Yesterday evening, a 28-year-old Kansas man was shot by police after the station received a call about a hostage situation taking place at the man’s residence. “It was a shooting call involving hostages,” Deputy Police Chief Troy Livingston said during a press conference last night. “The original call, we were told that someone had an argument with their mother and dad was accidentally shot. And that now that person was holding mother, brother and sister hostage. We learned through that call that a father was deceased, and had been shot in the head. That was the information we were working off of.” But that information turned out to be wrong and shortly after the incident, reports began to surface online that the call was part of a “swatting” stunt — a hoax wherein someone makes a false police report in order to fuel a large law enforcement response.
Here’s what seems to have gone down. Two individuals were playing Call of Duty and got into an argument online over a game with a $1.50 wager. One of them, a person with the Twitter handle @SWauTistic, threatened to swat user @7aLeNT. The latter then provided an address that wasn’t actually their own in response to the threat. Shortly thereafter, @SWauTistic allegedly called in the false report, which led to a police response at the provided address. Andrew Finch, who lived at the address, reportedly went to the front door in response to the commotion and was shot. “As he came to the front door, one of our officers discharged his weapon,” said Livingston. The police haven’t said whether Finch had a weapon at the time, but his family has said there were no guns in the house. The officer who fired the shot is a seven-year department veteran who will be put on paid administrative leave pending an investigation.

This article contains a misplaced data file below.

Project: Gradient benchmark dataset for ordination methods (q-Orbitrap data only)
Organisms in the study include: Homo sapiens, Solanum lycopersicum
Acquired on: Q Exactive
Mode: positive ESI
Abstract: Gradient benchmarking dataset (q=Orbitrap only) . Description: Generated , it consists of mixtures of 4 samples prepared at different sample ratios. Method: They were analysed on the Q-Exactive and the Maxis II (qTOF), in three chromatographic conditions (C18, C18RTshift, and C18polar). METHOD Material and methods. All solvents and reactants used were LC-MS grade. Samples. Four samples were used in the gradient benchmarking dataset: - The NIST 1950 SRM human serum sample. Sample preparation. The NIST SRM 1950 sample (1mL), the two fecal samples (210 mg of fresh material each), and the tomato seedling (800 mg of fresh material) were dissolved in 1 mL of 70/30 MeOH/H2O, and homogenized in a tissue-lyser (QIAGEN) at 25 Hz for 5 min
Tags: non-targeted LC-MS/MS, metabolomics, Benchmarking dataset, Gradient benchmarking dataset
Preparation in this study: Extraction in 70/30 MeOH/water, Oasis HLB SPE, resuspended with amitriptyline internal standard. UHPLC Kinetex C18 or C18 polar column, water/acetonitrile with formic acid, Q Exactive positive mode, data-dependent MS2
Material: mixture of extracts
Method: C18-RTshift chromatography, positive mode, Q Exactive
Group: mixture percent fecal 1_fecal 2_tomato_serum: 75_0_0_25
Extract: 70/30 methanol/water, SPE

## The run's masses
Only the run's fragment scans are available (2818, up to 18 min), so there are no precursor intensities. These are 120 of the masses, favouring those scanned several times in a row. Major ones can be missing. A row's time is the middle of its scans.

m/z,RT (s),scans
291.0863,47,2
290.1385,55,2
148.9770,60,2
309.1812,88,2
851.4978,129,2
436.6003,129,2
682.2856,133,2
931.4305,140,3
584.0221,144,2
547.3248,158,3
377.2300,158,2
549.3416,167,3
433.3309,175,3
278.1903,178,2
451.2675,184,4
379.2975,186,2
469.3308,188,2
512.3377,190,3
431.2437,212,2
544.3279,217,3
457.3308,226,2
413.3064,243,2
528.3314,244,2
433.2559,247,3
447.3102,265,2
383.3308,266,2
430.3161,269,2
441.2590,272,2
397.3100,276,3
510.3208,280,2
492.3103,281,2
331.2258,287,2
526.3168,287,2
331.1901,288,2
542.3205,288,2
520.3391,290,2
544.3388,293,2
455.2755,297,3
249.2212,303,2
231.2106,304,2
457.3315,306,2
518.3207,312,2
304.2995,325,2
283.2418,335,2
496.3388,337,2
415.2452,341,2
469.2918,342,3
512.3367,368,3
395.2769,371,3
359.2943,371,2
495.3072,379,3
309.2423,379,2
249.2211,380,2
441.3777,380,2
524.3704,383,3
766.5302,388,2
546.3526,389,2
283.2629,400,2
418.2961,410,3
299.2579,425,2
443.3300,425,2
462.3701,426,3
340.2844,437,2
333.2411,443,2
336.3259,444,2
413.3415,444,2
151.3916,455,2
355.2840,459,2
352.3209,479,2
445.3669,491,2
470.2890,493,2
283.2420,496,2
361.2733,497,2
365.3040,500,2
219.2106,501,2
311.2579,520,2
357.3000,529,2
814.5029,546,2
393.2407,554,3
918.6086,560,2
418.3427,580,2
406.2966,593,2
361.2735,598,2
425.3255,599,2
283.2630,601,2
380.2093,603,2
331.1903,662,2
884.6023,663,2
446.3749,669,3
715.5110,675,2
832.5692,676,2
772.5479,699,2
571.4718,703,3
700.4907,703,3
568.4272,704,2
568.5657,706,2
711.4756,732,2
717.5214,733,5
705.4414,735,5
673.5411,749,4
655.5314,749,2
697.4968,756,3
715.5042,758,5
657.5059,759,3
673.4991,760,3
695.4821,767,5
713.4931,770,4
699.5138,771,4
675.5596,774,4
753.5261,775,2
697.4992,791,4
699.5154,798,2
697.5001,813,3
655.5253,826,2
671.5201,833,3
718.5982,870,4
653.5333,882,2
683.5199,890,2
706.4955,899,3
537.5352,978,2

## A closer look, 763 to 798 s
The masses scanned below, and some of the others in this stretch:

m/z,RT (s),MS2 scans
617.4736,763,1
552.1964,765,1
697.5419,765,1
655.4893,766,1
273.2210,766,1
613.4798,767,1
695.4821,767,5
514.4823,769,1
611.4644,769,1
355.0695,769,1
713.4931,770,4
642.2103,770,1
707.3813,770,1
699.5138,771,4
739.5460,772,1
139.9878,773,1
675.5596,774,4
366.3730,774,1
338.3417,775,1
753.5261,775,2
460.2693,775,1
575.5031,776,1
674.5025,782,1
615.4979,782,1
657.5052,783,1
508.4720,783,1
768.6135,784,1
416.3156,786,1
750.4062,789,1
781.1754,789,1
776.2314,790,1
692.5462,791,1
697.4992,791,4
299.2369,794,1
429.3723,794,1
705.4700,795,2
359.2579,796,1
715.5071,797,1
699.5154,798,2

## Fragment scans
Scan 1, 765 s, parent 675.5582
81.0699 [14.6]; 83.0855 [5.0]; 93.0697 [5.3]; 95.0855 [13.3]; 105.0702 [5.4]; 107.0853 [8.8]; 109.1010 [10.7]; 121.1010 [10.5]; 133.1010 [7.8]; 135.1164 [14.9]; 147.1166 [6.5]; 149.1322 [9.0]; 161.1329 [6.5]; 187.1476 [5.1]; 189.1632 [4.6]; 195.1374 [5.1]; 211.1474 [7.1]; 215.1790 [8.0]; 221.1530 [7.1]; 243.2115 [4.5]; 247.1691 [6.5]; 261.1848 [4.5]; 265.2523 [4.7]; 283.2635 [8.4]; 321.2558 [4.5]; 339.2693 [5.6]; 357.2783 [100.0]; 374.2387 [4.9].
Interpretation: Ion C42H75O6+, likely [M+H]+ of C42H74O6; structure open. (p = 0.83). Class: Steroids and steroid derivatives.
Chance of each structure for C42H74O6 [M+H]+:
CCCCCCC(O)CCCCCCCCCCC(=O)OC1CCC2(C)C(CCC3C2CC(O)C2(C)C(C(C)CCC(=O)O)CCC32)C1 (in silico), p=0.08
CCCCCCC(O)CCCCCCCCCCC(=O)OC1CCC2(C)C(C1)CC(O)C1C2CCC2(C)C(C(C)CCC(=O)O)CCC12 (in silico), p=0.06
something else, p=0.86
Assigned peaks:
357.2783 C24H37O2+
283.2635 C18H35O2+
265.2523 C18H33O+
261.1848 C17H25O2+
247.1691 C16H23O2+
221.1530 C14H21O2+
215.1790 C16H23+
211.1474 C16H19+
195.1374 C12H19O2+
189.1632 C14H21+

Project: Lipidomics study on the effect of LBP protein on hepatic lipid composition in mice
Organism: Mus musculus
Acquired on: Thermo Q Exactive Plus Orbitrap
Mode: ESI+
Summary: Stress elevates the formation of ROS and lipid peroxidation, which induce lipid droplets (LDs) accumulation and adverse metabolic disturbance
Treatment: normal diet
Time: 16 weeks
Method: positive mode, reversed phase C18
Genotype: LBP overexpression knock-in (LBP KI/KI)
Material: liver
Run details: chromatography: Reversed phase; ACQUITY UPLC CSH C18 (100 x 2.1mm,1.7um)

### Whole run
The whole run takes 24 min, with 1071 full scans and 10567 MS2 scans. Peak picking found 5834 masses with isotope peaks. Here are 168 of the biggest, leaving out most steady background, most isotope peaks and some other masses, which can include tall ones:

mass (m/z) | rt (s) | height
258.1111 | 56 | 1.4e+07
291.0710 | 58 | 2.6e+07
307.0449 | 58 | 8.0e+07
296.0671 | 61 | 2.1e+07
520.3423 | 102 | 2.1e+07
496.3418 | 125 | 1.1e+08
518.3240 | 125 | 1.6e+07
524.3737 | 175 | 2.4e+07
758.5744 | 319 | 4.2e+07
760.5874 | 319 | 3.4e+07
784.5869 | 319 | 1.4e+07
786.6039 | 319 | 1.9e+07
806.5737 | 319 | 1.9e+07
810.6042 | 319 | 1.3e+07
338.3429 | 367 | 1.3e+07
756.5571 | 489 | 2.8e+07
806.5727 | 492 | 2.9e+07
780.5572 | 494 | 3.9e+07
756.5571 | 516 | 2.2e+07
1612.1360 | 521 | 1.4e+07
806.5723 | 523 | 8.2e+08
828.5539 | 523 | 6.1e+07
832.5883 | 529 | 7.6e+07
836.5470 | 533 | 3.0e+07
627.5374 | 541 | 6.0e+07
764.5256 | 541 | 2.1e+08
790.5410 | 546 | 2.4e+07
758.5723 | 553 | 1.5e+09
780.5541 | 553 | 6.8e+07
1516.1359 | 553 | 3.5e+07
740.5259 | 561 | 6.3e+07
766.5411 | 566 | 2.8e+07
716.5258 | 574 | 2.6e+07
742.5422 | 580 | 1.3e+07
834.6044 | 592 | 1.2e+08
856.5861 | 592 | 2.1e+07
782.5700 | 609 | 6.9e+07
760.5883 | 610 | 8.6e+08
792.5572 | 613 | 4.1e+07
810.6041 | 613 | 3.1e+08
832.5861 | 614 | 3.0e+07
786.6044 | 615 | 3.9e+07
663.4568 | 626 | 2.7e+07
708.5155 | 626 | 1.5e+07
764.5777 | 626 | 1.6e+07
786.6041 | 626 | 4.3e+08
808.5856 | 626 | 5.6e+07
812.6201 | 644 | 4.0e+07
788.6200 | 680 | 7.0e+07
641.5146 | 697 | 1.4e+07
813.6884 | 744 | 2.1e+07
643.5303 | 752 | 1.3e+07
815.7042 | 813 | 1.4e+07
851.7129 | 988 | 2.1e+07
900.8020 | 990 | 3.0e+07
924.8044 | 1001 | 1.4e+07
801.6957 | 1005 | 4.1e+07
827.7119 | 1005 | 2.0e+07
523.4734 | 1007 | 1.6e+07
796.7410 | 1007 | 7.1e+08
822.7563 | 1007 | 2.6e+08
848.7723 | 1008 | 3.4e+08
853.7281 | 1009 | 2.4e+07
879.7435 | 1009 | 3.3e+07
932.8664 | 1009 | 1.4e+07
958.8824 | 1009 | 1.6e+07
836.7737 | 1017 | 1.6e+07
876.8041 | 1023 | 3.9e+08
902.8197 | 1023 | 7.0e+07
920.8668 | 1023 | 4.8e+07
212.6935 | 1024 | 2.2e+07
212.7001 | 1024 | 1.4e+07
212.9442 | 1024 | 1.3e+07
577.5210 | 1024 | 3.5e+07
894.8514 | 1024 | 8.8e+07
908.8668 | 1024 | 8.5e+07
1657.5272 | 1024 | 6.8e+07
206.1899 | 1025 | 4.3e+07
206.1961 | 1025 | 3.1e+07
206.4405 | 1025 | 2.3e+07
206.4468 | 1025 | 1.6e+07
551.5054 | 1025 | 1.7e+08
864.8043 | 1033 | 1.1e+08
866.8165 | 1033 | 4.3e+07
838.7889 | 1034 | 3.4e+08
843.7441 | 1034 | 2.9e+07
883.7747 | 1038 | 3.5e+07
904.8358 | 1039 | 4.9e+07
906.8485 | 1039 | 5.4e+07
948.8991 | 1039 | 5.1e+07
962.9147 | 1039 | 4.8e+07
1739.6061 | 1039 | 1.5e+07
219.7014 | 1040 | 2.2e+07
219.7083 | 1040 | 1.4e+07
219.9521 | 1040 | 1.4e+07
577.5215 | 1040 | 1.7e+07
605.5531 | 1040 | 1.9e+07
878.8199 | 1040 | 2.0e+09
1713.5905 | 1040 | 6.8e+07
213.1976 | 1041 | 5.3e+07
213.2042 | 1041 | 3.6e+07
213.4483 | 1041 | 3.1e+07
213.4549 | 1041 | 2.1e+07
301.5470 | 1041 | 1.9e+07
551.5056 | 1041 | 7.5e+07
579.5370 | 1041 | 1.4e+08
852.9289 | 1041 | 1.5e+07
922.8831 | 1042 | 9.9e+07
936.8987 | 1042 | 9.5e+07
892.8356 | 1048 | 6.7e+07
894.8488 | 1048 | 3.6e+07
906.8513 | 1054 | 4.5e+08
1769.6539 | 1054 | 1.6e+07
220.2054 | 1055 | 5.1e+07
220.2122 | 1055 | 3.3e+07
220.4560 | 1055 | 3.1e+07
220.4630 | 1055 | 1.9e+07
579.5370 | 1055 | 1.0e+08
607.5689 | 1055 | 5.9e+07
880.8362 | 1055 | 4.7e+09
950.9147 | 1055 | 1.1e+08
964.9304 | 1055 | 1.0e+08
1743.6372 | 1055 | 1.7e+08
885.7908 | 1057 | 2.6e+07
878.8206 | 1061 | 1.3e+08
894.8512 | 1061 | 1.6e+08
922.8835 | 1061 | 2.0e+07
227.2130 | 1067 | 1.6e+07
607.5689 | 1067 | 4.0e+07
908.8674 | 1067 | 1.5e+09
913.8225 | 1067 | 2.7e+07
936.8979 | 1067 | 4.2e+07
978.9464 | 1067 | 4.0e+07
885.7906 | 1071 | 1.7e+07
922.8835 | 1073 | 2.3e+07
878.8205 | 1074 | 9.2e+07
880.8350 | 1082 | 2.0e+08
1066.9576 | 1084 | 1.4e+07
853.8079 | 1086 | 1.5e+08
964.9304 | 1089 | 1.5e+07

Once the story began attracting media coverage, @SWauTistic tweeted that the house he swatted was on the news, which was then followed by a tweet saying he didn’t get anyone killed because he wasn’t the person who shot Finch.
KrebsOnSecurity reports that the individual then changed his Twitter handle to @GoredTutor36, but not before KrebsOnSecurity got its hands on weeks’ worth of the original account’s tweets. The person behind the account has claimed credit for a number of swatting hoaxes and other threats including one that led to the evacuation of the Dallas Convention Center earlier this month, a bomb threat at a Florida high school in November and the threat that caused the FCC to pause its net neutrality vote a couple of weeks ago.
In direct message conversations with KrebsOnSecurity, the person running @GoredTutor36 said that they had remorse over Finch’s death but that they would not be turning themselves in. “People will eventually (most likely those who know me) tell me to turn myself in or something. I can’t do that; though I know its [sic] morally right. I’m too scared admittedly,” they wrote. They also said, “Bomb threats are more fun and cooler than swats in my opinion and I should have just stuck to that. But I began making $ doing some swat requests.” The person also noted that the thrill of such hoaxes “comes from having to hide from police via net connections.”
Finch was a father of two children — a two-year-old and a seven-year-old — and his family said he didn’t play video games.